A Beautiful Set of Numbers?
In the coming week the NSW Government will hand down the first budget of its third term. Few things are certain in politics, but rest assured the budget will be characterised as ‘tough and responsible’.
History: Nest of Traitors
Rowan Cahill uncovers a ripping yarn that could redefine the way we look at Australian involvement in World War II.
Interview: A Nation of Hope
Former PM Bob Hawke bemoans the demise of industrial relations but takes heart from the prospect of peace in the Middle East
Unions: National Focus
Noel Hester reports on a soap star rebellion, Howard’s plans to renuclearise South Australia, more historical atrocities in the north, the redundancy test case plus more in the monthly national wrap.
Safety: The Shocking Truth
It’s every power worker’s worst nightmare – and it happened to Adrian Ware. In a flash of voltage, his life changed forever, as Jim Marr reports.
Tribute: A Comrade Departed
From Prime Ministers to wharfies, the labour movement paid tribute to Tas Bull this week. Jim Marr was among them.
History: Working Bees
Neale Towart looks at a group of workers who got sacked so their boss could keep making the Bomb.
Education: The Big Picture
The NTEU’s Dr Mike Donaldson and Tony Brown join all the dots in the current debate around higher eduction.
International: Static Labour
Ray Marcelo argues there’s another side to the recent furore over Telstra’s use of cheap Indian IT contractors.
Economics: Budget And Fudge It
Frank Stilwell argues that Peter Costello’s latest budget plumbs fiscal policy to new depths.
Technology: Google and Campaigning
Labourstart’s Eric Lee argues the latest weapon for campaigning could be the humble search engine.
Review: Secretary With A Difference
Looking for a new job can be hard enough, without having to worry about sadomasochistic bosses and the threat of being spanked for forgetting to cross your ‘t’s, says Tara de Boehmler.
Poetry: The Minimale
The Labor Party leadership is in the news again, inspiring our resident bard David Peetz to song
Satire: Howard Calls for Senate to be Replaced by Clap-O-Meter
John Howard released a controversial policy statement today, arguing that the Senate be abolished in favour of a device measuring noise from the gallery of the House of Representatives.
Task Force Sleeps Through Killing
Go To Gaol – Do Not Collect $500,000
Green Pollie in Picket Blue
D-Day for Media Diversity
Putting Steel into Government’s Spine
Fortnight in Killing Fields Anyone?
Underpaid Worker Fights Deportation
Truckies Deliver Death Watch
Job Cuts Caught in Spill Cycle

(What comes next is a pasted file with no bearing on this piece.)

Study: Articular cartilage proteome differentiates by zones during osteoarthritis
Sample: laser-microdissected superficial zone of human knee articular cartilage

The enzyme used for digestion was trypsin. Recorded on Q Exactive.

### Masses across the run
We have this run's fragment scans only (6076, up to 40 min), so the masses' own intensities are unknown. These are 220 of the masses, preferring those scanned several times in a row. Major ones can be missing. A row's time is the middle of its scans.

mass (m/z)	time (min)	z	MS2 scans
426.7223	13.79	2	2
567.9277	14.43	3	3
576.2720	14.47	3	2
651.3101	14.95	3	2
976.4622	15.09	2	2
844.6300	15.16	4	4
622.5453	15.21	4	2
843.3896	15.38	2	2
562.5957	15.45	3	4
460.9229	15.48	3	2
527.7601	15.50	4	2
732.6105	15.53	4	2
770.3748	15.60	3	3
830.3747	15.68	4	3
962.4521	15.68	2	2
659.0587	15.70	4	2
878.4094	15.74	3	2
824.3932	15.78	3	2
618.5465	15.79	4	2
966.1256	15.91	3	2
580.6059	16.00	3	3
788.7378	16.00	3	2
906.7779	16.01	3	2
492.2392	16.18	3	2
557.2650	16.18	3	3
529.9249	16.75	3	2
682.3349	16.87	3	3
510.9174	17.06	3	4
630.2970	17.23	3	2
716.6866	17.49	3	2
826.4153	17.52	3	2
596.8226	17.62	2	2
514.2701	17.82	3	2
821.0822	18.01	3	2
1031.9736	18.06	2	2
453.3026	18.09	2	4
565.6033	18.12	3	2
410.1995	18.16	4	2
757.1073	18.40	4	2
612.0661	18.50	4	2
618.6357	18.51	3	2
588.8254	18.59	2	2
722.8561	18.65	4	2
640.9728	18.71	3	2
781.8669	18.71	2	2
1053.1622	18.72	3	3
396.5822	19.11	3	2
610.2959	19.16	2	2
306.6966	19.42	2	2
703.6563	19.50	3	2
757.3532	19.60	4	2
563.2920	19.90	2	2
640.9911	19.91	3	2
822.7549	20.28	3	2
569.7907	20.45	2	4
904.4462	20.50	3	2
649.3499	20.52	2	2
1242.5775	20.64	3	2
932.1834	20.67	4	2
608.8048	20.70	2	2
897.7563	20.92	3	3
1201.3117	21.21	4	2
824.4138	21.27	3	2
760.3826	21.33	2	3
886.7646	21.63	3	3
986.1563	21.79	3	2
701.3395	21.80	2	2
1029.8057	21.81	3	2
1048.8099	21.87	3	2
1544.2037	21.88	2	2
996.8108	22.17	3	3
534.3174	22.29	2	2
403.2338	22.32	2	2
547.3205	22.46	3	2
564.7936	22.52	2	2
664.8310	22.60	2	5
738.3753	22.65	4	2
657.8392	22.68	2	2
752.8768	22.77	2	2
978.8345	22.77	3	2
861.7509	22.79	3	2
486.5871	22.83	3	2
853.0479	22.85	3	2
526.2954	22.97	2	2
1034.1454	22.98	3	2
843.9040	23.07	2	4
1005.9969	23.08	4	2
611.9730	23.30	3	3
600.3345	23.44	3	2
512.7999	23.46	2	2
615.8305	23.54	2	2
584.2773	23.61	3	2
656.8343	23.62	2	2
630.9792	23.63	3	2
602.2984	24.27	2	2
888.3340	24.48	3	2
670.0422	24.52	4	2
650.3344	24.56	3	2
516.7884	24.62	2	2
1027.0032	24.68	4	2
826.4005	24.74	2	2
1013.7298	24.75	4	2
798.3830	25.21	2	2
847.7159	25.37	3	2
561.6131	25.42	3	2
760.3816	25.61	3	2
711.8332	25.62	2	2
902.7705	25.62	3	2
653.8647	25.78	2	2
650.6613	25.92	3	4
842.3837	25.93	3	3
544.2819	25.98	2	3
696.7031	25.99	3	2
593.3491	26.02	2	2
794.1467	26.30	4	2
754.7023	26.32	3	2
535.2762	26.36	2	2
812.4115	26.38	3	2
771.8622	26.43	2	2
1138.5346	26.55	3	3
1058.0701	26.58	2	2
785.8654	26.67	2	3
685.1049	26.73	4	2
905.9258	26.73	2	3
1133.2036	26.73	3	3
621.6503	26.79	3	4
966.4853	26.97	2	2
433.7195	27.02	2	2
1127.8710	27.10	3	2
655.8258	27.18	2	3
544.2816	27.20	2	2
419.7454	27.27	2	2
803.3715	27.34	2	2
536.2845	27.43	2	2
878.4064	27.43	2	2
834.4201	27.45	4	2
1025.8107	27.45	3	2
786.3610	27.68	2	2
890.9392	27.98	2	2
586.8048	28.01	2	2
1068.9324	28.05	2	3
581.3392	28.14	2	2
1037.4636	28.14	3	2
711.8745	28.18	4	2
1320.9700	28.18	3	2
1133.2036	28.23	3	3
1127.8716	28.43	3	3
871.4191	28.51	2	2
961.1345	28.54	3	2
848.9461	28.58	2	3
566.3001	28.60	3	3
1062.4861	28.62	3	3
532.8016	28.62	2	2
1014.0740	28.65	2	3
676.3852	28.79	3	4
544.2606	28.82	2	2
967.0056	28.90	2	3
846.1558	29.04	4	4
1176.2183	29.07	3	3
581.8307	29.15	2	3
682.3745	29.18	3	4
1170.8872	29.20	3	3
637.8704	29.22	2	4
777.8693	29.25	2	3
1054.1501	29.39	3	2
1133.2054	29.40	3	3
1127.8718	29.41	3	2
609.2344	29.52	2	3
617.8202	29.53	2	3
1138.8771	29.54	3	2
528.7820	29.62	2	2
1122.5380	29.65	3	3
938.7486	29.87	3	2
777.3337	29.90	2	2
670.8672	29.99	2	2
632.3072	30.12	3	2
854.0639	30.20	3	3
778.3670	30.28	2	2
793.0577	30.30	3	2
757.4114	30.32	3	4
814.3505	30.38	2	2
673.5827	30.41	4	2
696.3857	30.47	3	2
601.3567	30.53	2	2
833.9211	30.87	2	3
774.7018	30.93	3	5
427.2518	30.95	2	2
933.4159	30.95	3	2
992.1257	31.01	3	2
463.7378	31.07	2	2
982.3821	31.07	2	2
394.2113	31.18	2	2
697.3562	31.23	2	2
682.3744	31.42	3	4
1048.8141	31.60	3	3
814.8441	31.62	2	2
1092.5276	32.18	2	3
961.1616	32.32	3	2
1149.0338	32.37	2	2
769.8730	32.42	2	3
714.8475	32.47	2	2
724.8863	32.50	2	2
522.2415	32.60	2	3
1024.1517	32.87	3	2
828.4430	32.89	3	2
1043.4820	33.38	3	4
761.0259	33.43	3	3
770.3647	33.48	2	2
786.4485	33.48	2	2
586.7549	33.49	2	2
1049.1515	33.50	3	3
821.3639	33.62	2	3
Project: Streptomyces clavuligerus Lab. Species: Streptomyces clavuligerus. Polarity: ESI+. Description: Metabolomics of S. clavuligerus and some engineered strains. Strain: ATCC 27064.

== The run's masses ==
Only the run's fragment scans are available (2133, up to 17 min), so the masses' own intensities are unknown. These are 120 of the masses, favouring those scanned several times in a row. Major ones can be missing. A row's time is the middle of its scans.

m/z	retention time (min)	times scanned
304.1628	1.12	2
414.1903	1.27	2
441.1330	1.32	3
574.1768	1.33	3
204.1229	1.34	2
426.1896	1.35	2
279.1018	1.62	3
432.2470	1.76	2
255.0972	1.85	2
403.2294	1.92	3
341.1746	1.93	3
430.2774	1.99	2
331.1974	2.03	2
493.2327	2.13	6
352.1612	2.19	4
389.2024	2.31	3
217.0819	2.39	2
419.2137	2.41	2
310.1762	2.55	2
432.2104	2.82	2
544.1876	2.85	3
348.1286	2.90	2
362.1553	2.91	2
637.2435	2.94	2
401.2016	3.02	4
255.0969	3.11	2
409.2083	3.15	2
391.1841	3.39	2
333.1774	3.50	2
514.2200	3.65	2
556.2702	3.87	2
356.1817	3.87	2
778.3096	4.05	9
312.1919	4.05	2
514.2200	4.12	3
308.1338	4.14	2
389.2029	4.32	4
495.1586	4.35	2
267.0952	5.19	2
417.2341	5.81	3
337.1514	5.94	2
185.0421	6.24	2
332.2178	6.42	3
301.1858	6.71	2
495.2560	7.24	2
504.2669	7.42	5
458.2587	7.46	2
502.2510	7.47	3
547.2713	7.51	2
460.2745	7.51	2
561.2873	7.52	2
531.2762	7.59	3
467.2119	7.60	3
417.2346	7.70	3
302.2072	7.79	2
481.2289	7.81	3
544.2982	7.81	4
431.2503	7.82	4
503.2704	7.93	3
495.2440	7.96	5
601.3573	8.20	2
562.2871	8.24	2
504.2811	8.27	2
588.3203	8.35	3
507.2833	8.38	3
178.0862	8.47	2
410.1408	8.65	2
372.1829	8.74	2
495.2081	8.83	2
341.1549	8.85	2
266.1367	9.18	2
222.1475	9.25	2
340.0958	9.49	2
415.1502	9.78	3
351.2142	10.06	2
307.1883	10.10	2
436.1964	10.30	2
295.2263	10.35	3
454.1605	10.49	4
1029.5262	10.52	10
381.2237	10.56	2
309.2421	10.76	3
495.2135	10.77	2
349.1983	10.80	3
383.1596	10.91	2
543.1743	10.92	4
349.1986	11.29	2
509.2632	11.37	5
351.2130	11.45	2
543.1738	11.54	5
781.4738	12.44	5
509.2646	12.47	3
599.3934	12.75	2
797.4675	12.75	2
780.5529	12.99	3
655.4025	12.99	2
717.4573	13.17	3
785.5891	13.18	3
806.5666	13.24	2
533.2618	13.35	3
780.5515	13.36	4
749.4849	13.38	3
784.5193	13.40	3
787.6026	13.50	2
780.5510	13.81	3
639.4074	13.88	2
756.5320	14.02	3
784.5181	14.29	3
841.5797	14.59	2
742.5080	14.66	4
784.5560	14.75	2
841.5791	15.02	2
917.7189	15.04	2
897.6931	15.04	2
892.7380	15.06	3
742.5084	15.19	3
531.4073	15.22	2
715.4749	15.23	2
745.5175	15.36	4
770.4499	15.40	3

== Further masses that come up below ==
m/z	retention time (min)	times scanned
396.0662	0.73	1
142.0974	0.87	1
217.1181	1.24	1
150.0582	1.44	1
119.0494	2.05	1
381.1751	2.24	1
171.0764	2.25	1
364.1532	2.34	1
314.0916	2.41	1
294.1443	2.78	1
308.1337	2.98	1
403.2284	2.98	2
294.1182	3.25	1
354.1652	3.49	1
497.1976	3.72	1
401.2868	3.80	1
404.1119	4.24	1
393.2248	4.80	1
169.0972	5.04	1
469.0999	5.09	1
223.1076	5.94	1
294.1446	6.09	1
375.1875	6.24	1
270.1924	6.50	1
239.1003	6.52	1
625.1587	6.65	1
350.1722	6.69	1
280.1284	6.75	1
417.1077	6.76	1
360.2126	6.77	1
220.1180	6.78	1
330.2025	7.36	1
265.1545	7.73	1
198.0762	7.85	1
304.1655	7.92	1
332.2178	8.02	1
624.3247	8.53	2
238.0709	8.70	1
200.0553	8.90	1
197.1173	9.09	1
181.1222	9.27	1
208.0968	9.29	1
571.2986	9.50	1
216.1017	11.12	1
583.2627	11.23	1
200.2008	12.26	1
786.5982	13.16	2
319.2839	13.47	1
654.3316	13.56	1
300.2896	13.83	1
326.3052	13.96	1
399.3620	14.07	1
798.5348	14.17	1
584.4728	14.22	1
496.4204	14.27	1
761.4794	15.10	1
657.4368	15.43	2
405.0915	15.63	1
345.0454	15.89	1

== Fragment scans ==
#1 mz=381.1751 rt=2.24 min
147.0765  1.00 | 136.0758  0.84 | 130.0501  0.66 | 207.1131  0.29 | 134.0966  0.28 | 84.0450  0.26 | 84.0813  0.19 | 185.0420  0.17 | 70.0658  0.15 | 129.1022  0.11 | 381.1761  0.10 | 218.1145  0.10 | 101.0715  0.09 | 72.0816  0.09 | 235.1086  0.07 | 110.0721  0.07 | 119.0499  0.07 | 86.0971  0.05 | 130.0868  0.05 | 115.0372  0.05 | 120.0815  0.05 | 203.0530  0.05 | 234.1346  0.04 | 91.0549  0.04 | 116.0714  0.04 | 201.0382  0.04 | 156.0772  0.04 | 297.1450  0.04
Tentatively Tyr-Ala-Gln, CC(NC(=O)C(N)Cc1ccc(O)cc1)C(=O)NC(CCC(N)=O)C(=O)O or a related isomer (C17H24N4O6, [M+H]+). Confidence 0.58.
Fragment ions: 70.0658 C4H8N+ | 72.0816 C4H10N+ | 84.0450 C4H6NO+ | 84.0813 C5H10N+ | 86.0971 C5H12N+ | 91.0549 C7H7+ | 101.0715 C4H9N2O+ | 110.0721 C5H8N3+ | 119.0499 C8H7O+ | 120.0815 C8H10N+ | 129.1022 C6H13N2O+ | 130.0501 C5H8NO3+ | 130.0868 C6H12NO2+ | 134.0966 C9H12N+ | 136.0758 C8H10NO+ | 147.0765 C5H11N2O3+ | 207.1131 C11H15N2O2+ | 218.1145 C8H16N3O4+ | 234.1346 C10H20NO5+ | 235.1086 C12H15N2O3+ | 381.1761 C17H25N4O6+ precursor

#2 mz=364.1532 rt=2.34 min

Mum Wins Family Friendly Hours
Allianz Plans Bite the Dust
Aussies Back Zimbabwe’s Gaoled Strikers
Boral Faces Stadium Stoush
Drought Claims More Jobs
Bridge Chaos Looms
It’s Our Party
Long time union watcher Nicholas Way looks at the changing dynamics between the industrial and political wings of the labour movement.
In his Maiden Speech, new MP Tony Burke argues that the ALP’s union links are nothing to be ashamed of.
Opinion Forming Down Under
Evan Jones condemns the mainstream’s media coverage of the War on Iraq and the damage it is doing to our national psyche.
The Locker Room
Questions for Cuba
It’s all fun and games until someone loses a club, writes Phil Doyle
Is Beazley's Popularity a Winner?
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Mum Wins Family Friendly Hours
Ticketing agent Carolyn Dean has stared down Air New Zealand to win a job that will allow her to look after toddler, Jesse.
The company agreed to a union initiative that will see Dean swap shifts with a part-time workmate, after informal meetings in Sydney today. The meetings were suggested by the IRC after Dean said her employer had reneged on a part-time deal and ignored a string of compromise proposals.
Her union, the ASU, says the case highlights the fact that family-friendly rhetoric will remain just that until Federal Government restores the power of the IRC.
Organiser Leonie Sharp said Dean had succeeded in "embarrassing" Air New Zealand by highlighting her grievance in the media.
"We shouldn't have to do that. There are more civilised ways of resolving these matters but, unfortunately, they are not available because the Government won't let the independent umpire hear the evidence and make a decision.
"If their talk of family-friendly workplaces is going to mean anything, workers need an authority that can resolve their issues."
Under Liberal Party changes to workplace law, the federal IRC can now only make a binding decision with the agreement of both parties.
Publicity for Dean's dilemma brought messages of support from workmates around the international airport, including several members of other unions.
Dean intends informing two other mothers, in similar disputes with Air New Zealand, about the outcome of her case.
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